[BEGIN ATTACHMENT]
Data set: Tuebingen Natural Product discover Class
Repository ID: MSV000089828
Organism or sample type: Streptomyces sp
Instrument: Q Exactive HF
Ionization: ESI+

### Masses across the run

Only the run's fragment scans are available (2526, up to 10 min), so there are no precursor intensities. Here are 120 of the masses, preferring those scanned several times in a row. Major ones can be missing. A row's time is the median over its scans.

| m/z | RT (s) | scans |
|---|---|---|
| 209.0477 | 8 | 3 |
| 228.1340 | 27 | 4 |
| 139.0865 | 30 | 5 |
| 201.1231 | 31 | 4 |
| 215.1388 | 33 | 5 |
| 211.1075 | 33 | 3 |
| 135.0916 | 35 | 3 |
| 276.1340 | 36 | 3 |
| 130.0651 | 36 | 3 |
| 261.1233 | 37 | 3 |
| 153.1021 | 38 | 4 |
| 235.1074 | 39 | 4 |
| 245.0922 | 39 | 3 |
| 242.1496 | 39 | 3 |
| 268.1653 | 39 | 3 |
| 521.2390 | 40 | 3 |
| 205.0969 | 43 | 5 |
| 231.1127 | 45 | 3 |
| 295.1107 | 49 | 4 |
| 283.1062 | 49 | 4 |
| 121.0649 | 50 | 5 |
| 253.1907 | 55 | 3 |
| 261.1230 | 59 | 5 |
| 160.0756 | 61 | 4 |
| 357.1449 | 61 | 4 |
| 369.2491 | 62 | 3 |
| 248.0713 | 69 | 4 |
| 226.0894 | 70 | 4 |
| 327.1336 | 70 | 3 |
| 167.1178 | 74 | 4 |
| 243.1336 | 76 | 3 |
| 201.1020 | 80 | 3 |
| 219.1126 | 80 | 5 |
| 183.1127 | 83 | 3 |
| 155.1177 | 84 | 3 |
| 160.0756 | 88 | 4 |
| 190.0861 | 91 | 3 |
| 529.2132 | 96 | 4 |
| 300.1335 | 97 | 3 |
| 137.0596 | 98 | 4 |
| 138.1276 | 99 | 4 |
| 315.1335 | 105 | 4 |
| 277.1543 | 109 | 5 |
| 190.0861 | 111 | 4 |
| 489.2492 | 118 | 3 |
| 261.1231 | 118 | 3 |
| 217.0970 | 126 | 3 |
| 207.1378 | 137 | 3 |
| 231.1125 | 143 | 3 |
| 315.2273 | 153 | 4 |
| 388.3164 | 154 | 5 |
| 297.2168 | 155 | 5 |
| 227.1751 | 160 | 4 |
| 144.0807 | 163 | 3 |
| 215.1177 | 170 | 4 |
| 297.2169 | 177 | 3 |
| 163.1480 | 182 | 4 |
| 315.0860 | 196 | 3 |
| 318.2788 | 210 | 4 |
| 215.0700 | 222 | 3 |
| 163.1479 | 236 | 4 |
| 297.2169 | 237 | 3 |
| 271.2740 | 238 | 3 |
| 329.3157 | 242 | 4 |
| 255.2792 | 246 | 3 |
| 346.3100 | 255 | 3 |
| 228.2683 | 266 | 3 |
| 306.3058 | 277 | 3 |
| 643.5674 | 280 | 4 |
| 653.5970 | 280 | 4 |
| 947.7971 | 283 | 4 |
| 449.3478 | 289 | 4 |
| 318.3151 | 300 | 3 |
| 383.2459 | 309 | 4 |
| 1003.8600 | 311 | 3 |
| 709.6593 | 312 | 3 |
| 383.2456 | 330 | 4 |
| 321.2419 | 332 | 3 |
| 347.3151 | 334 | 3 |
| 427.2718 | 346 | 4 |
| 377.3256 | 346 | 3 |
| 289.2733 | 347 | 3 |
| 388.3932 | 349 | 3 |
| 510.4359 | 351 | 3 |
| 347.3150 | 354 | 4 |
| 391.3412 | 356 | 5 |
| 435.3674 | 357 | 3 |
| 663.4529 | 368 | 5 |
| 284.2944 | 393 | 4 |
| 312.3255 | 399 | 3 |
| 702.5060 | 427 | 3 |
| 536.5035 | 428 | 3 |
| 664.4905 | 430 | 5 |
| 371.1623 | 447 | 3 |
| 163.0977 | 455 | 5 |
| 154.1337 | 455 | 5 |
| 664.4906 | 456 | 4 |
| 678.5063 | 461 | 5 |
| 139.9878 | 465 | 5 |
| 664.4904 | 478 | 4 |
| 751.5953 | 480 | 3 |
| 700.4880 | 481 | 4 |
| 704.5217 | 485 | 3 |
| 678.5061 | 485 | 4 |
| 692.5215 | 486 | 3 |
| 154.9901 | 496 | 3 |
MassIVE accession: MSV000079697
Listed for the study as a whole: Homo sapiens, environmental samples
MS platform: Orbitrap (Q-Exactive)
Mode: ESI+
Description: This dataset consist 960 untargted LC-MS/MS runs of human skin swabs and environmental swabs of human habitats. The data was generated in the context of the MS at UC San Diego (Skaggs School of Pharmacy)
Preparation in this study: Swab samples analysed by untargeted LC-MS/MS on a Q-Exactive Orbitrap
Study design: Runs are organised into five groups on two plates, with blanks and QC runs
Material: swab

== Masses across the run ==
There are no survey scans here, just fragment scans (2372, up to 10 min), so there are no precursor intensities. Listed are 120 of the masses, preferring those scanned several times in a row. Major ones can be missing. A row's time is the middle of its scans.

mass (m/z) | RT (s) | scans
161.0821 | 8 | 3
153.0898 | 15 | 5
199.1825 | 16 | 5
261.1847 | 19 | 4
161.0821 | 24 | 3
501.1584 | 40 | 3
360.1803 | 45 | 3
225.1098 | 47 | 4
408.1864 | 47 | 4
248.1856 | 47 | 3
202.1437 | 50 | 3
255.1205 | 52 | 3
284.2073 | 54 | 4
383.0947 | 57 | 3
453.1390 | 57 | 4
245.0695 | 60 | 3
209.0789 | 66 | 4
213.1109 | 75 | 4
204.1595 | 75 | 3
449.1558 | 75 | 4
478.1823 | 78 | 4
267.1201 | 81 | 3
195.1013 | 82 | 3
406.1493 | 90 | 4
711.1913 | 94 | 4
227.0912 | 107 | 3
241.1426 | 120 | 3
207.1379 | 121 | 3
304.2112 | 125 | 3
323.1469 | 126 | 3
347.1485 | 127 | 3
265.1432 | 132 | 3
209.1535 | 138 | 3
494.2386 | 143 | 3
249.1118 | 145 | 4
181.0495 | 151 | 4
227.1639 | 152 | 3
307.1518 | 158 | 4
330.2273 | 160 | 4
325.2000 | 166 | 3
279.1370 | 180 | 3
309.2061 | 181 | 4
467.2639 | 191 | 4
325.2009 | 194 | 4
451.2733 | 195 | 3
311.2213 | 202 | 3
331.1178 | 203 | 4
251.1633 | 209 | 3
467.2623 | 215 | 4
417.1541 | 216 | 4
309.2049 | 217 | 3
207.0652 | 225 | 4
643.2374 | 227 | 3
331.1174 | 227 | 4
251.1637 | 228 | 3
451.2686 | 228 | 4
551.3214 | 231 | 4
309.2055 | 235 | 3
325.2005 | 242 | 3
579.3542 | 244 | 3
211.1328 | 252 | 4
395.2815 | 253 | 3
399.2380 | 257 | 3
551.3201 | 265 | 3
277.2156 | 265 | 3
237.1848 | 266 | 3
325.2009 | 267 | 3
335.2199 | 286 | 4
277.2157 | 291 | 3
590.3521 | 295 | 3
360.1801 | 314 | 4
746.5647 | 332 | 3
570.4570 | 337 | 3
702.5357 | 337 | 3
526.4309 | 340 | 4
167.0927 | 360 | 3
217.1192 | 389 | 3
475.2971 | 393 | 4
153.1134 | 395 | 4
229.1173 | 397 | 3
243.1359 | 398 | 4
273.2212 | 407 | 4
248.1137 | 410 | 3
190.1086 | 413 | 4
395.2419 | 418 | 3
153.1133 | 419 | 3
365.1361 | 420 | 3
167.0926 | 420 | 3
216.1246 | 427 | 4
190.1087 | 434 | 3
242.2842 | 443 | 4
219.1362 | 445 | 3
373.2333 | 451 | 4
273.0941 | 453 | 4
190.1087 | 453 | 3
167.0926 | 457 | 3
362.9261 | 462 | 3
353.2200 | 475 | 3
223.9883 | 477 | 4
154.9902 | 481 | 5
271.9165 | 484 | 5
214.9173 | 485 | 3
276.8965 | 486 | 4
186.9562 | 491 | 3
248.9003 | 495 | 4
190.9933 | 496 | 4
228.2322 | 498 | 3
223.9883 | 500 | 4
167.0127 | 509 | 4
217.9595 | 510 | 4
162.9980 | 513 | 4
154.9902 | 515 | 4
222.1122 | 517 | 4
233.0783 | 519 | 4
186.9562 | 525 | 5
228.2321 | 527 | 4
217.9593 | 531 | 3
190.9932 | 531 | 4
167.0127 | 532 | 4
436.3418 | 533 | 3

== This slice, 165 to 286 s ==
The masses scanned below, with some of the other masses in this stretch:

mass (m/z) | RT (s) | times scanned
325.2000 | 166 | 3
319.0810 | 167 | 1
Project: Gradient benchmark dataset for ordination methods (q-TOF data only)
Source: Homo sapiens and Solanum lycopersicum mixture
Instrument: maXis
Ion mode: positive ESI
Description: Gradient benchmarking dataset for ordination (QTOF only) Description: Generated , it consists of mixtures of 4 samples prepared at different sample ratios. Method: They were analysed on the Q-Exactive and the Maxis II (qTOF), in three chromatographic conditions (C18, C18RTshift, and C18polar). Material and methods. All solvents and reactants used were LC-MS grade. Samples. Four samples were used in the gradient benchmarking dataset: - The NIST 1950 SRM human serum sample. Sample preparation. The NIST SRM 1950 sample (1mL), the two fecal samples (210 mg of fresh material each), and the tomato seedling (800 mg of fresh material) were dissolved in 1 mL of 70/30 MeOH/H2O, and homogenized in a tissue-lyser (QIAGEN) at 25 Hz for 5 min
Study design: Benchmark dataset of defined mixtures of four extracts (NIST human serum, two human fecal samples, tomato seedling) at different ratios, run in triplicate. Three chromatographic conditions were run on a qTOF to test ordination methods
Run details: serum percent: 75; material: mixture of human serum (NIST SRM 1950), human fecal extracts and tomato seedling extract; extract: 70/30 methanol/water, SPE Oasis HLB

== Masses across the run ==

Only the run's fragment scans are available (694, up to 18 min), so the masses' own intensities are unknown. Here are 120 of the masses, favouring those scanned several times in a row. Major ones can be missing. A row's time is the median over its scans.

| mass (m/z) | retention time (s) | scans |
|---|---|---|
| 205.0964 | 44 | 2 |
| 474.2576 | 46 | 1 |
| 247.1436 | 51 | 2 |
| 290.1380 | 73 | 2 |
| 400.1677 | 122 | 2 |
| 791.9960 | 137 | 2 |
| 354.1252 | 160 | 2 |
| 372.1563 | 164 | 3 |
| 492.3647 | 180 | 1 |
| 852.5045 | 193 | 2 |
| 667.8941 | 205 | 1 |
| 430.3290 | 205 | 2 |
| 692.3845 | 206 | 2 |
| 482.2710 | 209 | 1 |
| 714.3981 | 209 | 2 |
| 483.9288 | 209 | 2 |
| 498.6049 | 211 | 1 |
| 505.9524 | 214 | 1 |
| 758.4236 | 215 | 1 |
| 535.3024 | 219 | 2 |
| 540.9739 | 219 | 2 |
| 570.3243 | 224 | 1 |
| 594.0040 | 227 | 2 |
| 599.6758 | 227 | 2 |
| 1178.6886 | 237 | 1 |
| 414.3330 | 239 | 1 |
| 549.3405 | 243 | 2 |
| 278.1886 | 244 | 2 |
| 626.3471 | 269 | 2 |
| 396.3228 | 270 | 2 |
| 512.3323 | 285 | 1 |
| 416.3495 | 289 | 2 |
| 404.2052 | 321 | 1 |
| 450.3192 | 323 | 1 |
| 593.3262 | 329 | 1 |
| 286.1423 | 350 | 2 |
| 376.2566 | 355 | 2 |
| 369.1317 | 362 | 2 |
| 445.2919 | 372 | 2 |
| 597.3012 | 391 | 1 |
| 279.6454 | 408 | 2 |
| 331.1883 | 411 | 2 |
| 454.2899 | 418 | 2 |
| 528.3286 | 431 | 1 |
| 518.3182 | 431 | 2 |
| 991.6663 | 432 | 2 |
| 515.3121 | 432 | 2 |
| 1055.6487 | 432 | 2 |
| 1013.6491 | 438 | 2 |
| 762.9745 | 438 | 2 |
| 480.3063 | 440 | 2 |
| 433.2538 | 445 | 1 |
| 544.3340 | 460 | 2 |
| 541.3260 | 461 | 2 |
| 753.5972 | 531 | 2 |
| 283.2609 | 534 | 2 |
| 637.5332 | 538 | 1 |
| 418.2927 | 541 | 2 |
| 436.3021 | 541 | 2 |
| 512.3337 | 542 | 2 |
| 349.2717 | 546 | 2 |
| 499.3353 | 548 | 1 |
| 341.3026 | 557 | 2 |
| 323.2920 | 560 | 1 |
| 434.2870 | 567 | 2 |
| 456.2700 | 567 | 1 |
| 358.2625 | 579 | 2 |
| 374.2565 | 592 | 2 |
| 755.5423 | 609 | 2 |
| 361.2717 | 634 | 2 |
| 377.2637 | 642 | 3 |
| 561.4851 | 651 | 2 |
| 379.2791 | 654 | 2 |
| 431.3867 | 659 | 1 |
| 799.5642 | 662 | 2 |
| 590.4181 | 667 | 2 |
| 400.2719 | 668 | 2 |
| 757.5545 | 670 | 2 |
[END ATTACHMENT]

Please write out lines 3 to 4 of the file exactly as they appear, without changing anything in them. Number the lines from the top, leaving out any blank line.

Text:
Organism or sample type: Streptomyces sp
Instrument: Q Exactive HF